The improvement of Integrated Pest Management (IPM), especially against CRS requires monitoring of populations dynamic of this pest and knowledge of the natural enemy species composition in each climatic zone. To enhance this control, attention is focusing on Entomopathogenic Fungi (EPF) which are considered as an effective biological alternative to insecticides. Metarhizium and Beauveria belongs to Clavicipitaceae and Cordycipitaceae, respectively. Both fungal genera are insect pathogens and are ubiquitous in soils world-wide16-18. One technique not yet tested in California red scale, is the use of entomopathogenic fungi, which has produced good results with some Hemiptera insects19. Some authors have exposed pests to suspensions of fungal strains directly or simultaneously with predators. The aims of this study were to isolate fungi from the CRS corpses, identify molecularly and determine the efficacy of two isolated strains, Aspergilllus flavus and Fusarium oxysporum against different developmental stages of this pest in order to use these microbial agents in IPM programs.
MATERIALS AND METHODS
The study was carried out at the two laboratories Biotechnologies and Valorization of Natural Resources and Microbial Biotechnologies and Plant Protection of Faculty of Sciences, Ibn Zohr University, Agadir, Morocco from January, 2018-April, 2019. Molecular analysis (DNA extraction and sequencing) were carried out at the Technical Support Units (TSU) for scientific research at the National Center for Scientific and Technical Research (CNRST), Rabat, Morocco.
Collection of insect corpses and fungi isolation: The corpses of red californian scale were collected in a biological farm in Ain Chaib, Ouled Teima (30°24'N, 9°13'W) located between Agadir and Taroudant in Souss plain in the south west of Morocco. Samples were collected from infested trees; collection of dead insects was performed on twigs, leaves and fruits. These corpses once isolated, are kept in a petri dish at ambient temperature. They were disinfected with bleach at 0.1% for 2 min to remove microbial flora. These corpses are then rinsed several times with distilled water according to the method proposed by Jouda et al.20. Subsequently, corpses were deposited in petri dishes containing the Potato Dextrose Agar (PDA) medium and incubated at temperature of 25±2°C until, the significant multiplication of the fungus. Purification of the isolates is carried out, following successive subcultures of each fungus by the removal of fungal explants present at the borders of colonies grown on PDA medium.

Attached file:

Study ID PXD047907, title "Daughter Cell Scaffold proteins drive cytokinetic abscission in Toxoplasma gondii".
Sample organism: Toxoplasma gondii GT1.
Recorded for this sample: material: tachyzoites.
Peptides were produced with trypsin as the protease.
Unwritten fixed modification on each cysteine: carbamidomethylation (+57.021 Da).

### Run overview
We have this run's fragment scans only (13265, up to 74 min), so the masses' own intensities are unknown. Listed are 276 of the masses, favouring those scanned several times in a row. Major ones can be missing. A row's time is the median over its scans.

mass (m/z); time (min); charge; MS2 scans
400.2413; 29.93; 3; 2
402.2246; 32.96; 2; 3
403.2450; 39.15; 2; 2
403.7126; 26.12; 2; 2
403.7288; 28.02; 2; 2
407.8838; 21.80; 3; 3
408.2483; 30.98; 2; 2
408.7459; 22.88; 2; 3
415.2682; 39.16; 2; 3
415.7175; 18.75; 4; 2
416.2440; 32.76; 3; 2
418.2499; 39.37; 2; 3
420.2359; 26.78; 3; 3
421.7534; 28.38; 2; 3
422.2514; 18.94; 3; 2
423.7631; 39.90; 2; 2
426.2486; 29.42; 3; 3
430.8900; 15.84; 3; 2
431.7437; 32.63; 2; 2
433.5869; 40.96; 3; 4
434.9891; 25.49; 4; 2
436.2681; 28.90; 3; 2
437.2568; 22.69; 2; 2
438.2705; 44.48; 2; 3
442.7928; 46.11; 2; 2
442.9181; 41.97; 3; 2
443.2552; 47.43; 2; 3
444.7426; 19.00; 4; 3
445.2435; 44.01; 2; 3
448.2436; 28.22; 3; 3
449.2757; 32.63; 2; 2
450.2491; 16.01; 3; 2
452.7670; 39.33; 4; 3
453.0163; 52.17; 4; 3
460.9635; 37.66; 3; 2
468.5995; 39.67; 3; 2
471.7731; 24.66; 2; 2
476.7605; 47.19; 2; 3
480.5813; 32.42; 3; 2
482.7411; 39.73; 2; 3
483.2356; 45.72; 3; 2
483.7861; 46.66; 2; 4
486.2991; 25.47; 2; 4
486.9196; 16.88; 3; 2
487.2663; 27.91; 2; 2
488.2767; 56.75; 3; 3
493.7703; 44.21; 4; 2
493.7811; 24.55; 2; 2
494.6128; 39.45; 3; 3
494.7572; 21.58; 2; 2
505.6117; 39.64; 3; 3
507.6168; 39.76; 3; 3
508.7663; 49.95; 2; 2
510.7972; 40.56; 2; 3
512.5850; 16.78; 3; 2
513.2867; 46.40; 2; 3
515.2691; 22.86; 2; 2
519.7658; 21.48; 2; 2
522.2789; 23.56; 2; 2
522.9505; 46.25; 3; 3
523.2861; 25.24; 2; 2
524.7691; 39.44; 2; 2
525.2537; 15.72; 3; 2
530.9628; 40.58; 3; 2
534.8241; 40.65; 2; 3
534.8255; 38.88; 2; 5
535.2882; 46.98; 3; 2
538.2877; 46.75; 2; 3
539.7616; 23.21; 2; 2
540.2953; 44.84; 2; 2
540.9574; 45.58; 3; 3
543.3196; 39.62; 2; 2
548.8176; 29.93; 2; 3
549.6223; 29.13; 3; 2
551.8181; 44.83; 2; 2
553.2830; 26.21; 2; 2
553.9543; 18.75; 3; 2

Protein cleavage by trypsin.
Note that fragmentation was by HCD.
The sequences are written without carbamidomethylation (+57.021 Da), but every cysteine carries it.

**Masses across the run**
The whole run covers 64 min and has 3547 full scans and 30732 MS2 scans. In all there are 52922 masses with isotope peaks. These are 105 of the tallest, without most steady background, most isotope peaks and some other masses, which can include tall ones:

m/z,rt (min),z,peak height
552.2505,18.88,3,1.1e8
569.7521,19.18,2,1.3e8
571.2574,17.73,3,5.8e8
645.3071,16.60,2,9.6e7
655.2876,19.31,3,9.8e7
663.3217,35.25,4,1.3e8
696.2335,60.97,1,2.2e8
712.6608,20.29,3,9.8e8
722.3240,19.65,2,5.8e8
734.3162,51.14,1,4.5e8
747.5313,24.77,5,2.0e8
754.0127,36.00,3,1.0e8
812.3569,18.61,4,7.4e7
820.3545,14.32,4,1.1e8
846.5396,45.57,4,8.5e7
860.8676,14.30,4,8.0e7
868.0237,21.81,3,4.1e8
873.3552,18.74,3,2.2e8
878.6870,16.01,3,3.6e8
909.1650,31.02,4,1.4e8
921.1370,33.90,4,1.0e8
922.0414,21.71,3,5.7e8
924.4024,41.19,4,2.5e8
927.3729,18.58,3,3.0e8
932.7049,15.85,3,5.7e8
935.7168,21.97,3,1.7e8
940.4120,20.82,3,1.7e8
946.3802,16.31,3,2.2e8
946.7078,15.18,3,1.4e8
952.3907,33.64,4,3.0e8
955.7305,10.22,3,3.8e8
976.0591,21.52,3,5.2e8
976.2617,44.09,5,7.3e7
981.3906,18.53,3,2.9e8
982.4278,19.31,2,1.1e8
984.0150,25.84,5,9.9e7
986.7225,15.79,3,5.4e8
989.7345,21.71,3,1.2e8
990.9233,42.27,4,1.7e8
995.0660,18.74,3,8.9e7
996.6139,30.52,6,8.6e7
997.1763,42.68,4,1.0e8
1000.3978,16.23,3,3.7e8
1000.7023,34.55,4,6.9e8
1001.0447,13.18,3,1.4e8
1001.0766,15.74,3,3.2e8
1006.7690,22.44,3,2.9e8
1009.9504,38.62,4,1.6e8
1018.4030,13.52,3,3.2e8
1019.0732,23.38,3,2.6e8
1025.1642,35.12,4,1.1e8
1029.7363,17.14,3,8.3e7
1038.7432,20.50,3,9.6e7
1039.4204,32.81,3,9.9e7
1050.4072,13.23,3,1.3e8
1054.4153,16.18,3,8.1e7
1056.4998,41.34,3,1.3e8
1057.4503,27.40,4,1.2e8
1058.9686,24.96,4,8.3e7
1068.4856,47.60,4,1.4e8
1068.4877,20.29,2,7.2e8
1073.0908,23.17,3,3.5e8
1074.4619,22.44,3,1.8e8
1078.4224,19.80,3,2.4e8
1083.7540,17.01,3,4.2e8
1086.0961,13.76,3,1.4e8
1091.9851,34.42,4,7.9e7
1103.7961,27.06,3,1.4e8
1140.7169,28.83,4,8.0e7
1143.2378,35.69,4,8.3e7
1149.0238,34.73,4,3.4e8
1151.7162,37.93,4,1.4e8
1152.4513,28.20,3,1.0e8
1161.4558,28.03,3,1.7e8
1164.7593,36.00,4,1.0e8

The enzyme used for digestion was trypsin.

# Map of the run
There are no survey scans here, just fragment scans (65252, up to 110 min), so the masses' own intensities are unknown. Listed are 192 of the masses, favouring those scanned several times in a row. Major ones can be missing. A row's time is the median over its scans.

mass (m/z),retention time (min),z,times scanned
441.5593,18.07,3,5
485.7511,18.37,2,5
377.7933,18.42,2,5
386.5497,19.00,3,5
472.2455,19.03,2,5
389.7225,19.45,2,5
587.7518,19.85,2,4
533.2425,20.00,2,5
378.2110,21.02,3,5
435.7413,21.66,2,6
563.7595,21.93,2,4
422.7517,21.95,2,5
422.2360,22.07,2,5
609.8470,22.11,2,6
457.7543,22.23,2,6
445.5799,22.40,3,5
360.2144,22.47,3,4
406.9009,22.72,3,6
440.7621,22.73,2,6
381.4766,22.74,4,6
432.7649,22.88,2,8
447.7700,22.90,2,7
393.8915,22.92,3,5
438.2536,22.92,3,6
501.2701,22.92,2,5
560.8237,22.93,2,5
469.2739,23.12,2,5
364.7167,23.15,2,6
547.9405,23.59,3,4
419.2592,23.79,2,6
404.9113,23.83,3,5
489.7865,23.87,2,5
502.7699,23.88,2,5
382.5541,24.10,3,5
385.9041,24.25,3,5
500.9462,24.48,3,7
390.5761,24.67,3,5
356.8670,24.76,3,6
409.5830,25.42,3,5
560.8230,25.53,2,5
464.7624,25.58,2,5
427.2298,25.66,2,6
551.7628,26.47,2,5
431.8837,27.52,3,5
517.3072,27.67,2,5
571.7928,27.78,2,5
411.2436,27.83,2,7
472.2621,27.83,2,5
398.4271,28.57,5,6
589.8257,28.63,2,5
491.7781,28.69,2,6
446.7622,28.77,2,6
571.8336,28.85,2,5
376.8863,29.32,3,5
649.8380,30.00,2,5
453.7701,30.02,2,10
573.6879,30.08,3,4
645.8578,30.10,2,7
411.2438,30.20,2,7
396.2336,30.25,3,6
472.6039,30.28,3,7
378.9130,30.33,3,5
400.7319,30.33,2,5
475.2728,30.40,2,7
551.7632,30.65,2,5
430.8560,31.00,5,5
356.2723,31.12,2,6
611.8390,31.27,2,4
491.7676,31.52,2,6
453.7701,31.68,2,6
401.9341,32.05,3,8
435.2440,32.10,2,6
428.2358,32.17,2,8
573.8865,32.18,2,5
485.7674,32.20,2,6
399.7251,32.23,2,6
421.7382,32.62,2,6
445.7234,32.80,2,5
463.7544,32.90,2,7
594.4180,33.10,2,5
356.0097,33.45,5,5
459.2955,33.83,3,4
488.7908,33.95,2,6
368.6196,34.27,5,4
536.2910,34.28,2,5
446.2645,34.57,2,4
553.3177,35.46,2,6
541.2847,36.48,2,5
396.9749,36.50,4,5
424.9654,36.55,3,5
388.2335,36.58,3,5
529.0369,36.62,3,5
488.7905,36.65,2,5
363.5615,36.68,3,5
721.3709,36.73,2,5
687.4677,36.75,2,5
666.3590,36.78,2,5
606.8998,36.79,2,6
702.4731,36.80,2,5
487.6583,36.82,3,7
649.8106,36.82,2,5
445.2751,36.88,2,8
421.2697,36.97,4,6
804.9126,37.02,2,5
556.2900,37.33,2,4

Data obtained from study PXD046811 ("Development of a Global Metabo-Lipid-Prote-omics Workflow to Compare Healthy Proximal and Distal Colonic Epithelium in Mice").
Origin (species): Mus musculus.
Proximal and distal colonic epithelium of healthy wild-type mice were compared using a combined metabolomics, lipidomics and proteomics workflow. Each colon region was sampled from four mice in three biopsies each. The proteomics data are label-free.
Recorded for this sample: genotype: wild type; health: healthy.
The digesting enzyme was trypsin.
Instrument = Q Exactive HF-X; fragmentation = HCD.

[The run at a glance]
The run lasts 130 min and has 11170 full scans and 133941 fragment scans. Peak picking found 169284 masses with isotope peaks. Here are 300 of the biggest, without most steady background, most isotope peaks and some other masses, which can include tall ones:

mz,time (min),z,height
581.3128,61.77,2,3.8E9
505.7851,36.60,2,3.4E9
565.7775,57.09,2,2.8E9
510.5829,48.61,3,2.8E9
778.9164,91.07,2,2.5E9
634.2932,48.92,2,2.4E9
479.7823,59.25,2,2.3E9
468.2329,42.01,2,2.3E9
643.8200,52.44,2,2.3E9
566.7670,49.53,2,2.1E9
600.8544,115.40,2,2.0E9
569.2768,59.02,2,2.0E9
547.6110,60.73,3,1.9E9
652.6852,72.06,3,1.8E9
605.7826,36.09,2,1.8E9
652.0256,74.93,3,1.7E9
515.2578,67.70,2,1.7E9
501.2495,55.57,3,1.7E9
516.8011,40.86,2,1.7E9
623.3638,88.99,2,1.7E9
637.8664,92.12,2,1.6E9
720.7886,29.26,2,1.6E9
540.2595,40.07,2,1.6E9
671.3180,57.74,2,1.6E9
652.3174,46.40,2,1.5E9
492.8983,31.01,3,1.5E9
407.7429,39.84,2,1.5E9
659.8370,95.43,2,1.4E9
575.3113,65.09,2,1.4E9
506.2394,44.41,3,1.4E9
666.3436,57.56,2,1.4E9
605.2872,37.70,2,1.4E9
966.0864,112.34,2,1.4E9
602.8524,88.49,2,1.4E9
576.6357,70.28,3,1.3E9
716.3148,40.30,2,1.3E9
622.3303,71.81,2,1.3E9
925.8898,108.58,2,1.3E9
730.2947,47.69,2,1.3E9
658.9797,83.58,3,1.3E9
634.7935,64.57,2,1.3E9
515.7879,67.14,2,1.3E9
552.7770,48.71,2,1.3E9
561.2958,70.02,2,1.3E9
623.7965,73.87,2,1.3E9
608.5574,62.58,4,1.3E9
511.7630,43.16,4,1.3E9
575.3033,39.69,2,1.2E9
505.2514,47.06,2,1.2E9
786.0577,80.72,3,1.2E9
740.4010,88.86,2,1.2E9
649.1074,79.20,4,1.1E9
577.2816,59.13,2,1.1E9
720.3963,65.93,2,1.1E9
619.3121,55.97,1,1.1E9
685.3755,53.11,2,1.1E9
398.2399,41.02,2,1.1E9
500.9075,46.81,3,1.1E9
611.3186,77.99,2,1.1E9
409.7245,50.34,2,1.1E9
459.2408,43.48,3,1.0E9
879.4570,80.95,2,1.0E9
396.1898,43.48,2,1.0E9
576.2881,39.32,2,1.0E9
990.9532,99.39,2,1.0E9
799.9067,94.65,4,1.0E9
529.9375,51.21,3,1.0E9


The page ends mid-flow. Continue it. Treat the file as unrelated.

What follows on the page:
Identification of fungal isolates: Fungal isolates obtained were identified by studying their macroscopic and microscopic aspects using identification keys21,22. The macroscopic aspect concerned color, diameter and back of colony. Microscopic aspect concerned mycelium morphology and conidia by observation of mycelium fragments and fruiting forms.
Pathogenicity test: Among fungi isolated from CRS corpses, some isolates of both genera Aspergillus and Fusarium showed signs of virulence in laboratory conditions. Aspergillus spp. is well known as a saprophyte rather than an entomopathogen fungus, it was unclear if the fungus was responsible for pest mortality. To establish this, some infested fruits are treated with fungal conidia.
|Fig. 1(a-h):|| |
Symptomatology of fungal mycosis caused by Aspergillus flavus and Fusarium oxysporum on the California red scale (Aonidiella aurantii) at the stage of dissemination of the two fungi with dense filamentous masses (a) Infested instars of CRS on fruit, (b) L2 stage infested, (c) F1 female infested, (d) Adult male under shield infested, (e) Infested instars of CRS on fruit , (f) F1 female infested, (g) Infested male pre-nymph, (h) Adult male under shield infested